In the 1998-99 fiscal year, such "extramural" funding from research contracts and grants increased 8 percent over the previous year's all-time high of $95.2 million. A total of 1,044 contract and grant awards were received. "Our campus is proud and excited that sponsored research awards during the past year have broken the $100 million mark," said Chancellor Henry T. Yang. "This is a significant milestone and a magnificent success for a campus of our size."
"The endeavors present in these proposals exemplify the cutting-edge scholarship which will drive UCSB's research enterprise into the next millennium," said France A. Córdova, vice chancellor for research. Over the last 10 years, research funding has increased 84 percent.
The College of Letters and Science, the campus's largest academic unit, received $26.6 million, up 20 percent over the previous year. Among the major grants was $1.8 million from the National Science Foundation (NSF) to study virtual environments and behavior.
Funding for interdisciplinary organized research units amounted to more than $34.7 million, up 25 percent. Included in that was $1.8 million from the David and Lucile Packard Foundation to support the Marine Science Institute's work with a marine conservation consortium.
The College of Engineering also received $34.7 million, a significant accomplishment for a college with just over 100 full-time faculty and some 530 graduate students. In fact, the college consistently ranks as one of the top engineering programs in the nation in terms of research dollars per faculty member.
Awards to the Donald Bren School of Environmental Science and Management increased by 79 percent to $2 million, primarily in connection to NASA's Earth Observing System.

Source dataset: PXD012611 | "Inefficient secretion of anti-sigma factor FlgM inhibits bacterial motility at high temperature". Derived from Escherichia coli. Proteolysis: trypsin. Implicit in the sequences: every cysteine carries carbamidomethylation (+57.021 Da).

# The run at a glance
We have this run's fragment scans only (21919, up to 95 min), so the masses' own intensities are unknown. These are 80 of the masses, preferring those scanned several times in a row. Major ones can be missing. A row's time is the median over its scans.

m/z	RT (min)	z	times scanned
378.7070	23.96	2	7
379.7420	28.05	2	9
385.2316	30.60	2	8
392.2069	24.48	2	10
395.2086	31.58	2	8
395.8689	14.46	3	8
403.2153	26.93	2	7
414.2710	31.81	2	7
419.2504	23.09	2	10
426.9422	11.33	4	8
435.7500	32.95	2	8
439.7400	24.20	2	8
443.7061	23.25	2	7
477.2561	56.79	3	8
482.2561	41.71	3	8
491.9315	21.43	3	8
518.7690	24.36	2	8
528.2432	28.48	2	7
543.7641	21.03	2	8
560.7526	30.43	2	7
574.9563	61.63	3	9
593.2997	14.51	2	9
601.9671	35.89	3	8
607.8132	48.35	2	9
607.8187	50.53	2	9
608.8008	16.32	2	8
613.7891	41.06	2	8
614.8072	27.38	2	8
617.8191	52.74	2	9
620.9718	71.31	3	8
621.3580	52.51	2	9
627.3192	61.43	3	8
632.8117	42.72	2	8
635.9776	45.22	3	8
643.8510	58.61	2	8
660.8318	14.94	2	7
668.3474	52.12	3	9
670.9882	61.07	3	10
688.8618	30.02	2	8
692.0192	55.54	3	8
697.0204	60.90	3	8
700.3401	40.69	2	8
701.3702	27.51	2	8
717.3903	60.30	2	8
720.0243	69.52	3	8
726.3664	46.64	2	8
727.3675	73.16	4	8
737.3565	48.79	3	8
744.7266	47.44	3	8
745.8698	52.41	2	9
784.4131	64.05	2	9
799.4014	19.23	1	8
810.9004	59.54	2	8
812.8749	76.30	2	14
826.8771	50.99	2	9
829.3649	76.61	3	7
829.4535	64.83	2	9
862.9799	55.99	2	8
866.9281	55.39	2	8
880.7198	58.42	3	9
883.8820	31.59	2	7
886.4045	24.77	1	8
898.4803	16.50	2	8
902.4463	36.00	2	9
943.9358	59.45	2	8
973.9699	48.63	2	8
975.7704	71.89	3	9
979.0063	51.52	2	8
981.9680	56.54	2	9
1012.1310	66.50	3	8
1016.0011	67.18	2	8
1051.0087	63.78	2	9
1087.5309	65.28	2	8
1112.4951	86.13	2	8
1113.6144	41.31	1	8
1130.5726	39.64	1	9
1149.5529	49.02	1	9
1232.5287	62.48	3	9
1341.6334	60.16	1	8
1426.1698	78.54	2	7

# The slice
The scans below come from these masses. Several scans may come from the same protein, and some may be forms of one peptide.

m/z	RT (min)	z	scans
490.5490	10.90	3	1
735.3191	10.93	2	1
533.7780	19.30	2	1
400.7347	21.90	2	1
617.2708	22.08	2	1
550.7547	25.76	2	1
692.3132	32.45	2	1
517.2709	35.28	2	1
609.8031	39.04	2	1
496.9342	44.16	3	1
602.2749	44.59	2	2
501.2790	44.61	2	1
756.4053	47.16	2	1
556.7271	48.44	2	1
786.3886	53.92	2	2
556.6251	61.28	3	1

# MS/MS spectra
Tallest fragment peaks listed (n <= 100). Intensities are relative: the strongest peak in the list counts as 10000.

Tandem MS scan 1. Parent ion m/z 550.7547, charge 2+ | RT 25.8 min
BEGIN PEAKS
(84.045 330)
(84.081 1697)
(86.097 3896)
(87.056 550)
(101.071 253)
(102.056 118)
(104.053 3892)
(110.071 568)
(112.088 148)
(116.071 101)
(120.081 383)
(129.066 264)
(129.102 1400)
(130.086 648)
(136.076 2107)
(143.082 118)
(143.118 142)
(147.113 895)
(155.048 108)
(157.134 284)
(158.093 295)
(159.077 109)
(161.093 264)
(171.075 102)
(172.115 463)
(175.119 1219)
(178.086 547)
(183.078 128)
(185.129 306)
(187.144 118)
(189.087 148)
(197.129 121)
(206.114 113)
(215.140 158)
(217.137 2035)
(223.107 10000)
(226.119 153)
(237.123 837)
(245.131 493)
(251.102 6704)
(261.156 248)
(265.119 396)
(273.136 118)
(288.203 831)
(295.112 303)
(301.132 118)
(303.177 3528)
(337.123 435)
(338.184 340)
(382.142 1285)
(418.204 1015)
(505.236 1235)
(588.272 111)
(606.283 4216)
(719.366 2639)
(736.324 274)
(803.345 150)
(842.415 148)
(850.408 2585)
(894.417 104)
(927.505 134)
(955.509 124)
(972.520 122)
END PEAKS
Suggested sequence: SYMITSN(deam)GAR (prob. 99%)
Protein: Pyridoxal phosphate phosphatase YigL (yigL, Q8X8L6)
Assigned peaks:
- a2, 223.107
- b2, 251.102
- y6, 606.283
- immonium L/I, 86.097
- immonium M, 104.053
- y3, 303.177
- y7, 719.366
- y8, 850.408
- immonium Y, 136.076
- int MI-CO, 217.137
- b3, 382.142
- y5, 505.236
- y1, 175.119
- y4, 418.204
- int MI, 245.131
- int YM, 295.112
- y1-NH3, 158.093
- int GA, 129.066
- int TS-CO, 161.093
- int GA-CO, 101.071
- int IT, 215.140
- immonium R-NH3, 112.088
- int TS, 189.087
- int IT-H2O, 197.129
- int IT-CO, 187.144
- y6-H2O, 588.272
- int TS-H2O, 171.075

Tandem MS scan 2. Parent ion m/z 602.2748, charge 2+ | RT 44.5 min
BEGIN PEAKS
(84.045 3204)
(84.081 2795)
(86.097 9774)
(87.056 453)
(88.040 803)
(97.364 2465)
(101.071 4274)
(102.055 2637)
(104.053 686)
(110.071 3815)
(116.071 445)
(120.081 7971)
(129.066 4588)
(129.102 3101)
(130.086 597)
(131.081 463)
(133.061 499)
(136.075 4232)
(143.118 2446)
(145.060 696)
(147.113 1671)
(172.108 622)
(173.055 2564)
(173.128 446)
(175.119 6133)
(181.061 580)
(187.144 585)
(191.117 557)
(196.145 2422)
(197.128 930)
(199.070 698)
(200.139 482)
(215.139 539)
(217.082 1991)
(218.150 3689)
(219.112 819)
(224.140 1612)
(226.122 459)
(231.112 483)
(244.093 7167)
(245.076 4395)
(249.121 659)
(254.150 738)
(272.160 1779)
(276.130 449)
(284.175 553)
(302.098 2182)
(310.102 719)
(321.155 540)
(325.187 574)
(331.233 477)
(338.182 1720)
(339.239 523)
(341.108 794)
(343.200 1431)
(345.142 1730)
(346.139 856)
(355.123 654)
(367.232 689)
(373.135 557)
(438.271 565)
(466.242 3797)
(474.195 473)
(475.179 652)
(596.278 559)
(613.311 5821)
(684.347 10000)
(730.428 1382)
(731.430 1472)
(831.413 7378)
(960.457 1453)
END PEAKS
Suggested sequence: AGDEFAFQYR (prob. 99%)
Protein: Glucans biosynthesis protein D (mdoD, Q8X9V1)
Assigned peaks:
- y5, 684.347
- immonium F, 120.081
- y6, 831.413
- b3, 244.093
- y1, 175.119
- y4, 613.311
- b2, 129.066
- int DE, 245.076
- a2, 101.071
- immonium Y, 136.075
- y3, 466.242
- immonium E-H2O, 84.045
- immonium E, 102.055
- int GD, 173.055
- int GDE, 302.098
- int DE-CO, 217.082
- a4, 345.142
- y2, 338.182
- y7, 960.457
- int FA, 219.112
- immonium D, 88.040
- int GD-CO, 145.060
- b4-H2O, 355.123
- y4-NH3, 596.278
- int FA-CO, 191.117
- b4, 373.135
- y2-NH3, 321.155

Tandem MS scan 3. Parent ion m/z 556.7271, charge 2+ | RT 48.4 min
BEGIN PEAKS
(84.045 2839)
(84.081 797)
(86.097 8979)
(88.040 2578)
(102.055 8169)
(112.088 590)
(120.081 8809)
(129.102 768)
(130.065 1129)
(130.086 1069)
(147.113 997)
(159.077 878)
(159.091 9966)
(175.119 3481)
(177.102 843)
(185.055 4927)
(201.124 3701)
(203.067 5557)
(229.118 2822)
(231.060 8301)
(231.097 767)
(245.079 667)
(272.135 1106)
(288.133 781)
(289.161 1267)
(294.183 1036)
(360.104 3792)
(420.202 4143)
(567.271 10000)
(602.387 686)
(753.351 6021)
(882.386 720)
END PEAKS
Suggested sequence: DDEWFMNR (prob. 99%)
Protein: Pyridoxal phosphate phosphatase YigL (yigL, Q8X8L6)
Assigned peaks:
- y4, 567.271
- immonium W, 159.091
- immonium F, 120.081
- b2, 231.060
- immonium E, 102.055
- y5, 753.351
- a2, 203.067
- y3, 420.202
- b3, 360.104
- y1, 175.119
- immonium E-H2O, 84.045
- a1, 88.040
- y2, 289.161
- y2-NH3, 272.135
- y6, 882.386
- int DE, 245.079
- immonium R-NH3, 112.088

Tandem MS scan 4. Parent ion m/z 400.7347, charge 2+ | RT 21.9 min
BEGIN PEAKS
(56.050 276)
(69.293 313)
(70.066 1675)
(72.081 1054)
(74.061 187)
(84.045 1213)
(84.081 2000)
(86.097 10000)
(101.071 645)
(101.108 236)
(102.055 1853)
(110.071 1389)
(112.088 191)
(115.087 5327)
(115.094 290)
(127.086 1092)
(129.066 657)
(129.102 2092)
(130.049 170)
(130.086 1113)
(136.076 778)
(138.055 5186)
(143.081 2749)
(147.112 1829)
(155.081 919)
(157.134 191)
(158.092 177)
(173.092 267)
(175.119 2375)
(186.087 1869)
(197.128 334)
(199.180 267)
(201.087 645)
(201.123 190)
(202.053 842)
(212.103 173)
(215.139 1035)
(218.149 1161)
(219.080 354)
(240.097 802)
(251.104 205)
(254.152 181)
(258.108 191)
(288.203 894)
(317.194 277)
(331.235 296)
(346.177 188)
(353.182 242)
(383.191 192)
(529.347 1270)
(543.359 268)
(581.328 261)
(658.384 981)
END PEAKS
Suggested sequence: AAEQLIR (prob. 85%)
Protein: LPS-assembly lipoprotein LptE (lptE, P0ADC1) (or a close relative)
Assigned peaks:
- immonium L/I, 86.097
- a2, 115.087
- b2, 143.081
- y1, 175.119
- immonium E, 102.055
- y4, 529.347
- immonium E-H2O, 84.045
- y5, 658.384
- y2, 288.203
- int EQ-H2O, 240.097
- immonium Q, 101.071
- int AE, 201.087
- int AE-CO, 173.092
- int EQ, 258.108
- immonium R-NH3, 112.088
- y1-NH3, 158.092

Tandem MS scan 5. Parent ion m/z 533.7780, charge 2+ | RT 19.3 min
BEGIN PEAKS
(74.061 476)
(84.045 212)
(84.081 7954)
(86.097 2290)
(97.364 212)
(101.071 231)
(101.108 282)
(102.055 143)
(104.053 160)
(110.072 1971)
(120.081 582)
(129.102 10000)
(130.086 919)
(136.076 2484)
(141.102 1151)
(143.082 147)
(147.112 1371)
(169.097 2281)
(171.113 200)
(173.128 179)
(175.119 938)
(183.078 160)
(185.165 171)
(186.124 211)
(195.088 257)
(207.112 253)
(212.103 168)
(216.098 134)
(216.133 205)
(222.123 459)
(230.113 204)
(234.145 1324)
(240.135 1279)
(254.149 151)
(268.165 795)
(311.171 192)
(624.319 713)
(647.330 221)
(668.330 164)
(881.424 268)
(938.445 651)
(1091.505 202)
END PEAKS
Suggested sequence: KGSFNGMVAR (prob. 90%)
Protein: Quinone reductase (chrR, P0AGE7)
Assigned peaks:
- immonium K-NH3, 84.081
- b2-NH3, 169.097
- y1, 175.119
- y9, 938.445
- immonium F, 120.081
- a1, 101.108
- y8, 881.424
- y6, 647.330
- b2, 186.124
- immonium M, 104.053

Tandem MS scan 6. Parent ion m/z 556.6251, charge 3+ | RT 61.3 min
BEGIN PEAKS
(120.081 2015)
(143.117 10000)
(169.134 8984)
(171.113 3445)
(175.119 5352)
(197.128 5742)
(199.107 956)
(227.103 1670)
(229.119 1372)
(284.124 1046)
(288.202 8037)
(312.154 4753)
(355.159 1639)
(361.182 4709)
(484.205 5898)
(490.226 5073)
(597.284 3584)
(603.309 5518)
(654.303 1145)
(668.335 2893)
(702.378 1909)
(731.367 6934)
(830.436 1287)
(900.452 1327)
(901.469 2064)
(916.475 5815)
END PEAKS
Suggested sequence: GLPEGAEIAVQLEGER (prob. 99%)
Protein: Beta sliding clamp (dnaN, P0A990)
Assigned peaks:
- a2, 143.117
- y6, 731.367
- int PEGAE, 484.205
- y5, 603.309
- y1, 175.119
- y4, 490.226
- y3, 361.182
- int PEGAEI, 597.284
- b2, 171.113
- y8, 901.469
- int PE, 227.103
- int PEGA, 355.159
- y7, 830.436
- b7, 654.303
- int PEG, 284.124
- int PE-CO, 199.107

Support for the Graduate School of Education rose 23 percent to $2.9 million. Most of the new funding will flow into community projects, such as those weighing teaching practices impacts on elementary school children who are learning a second language.
An additional $1.7 million was awarded to other departments. External research funding increased in all sectors, with more than 80 percent of the total coming from federal sources. The balance came from state and private agencies, industrial sponsors, and local governments, among others.
Continuing a decade-long trend, the NSF was the largest single source, providing $33.5 million. Other major sources of federal support included the departments of defense ($18.3 million) and energy ($4.2 million), the National Institutes of Health ($8.6 million), and NASA ($8.2 million).Research support of UCSB from industry increased 45 percent to $4.7 million. "If we compare UCSB with other top research universities, excluding awards to medical schools and using per capita figures, we rank among the top few," noted Chancellor Yang.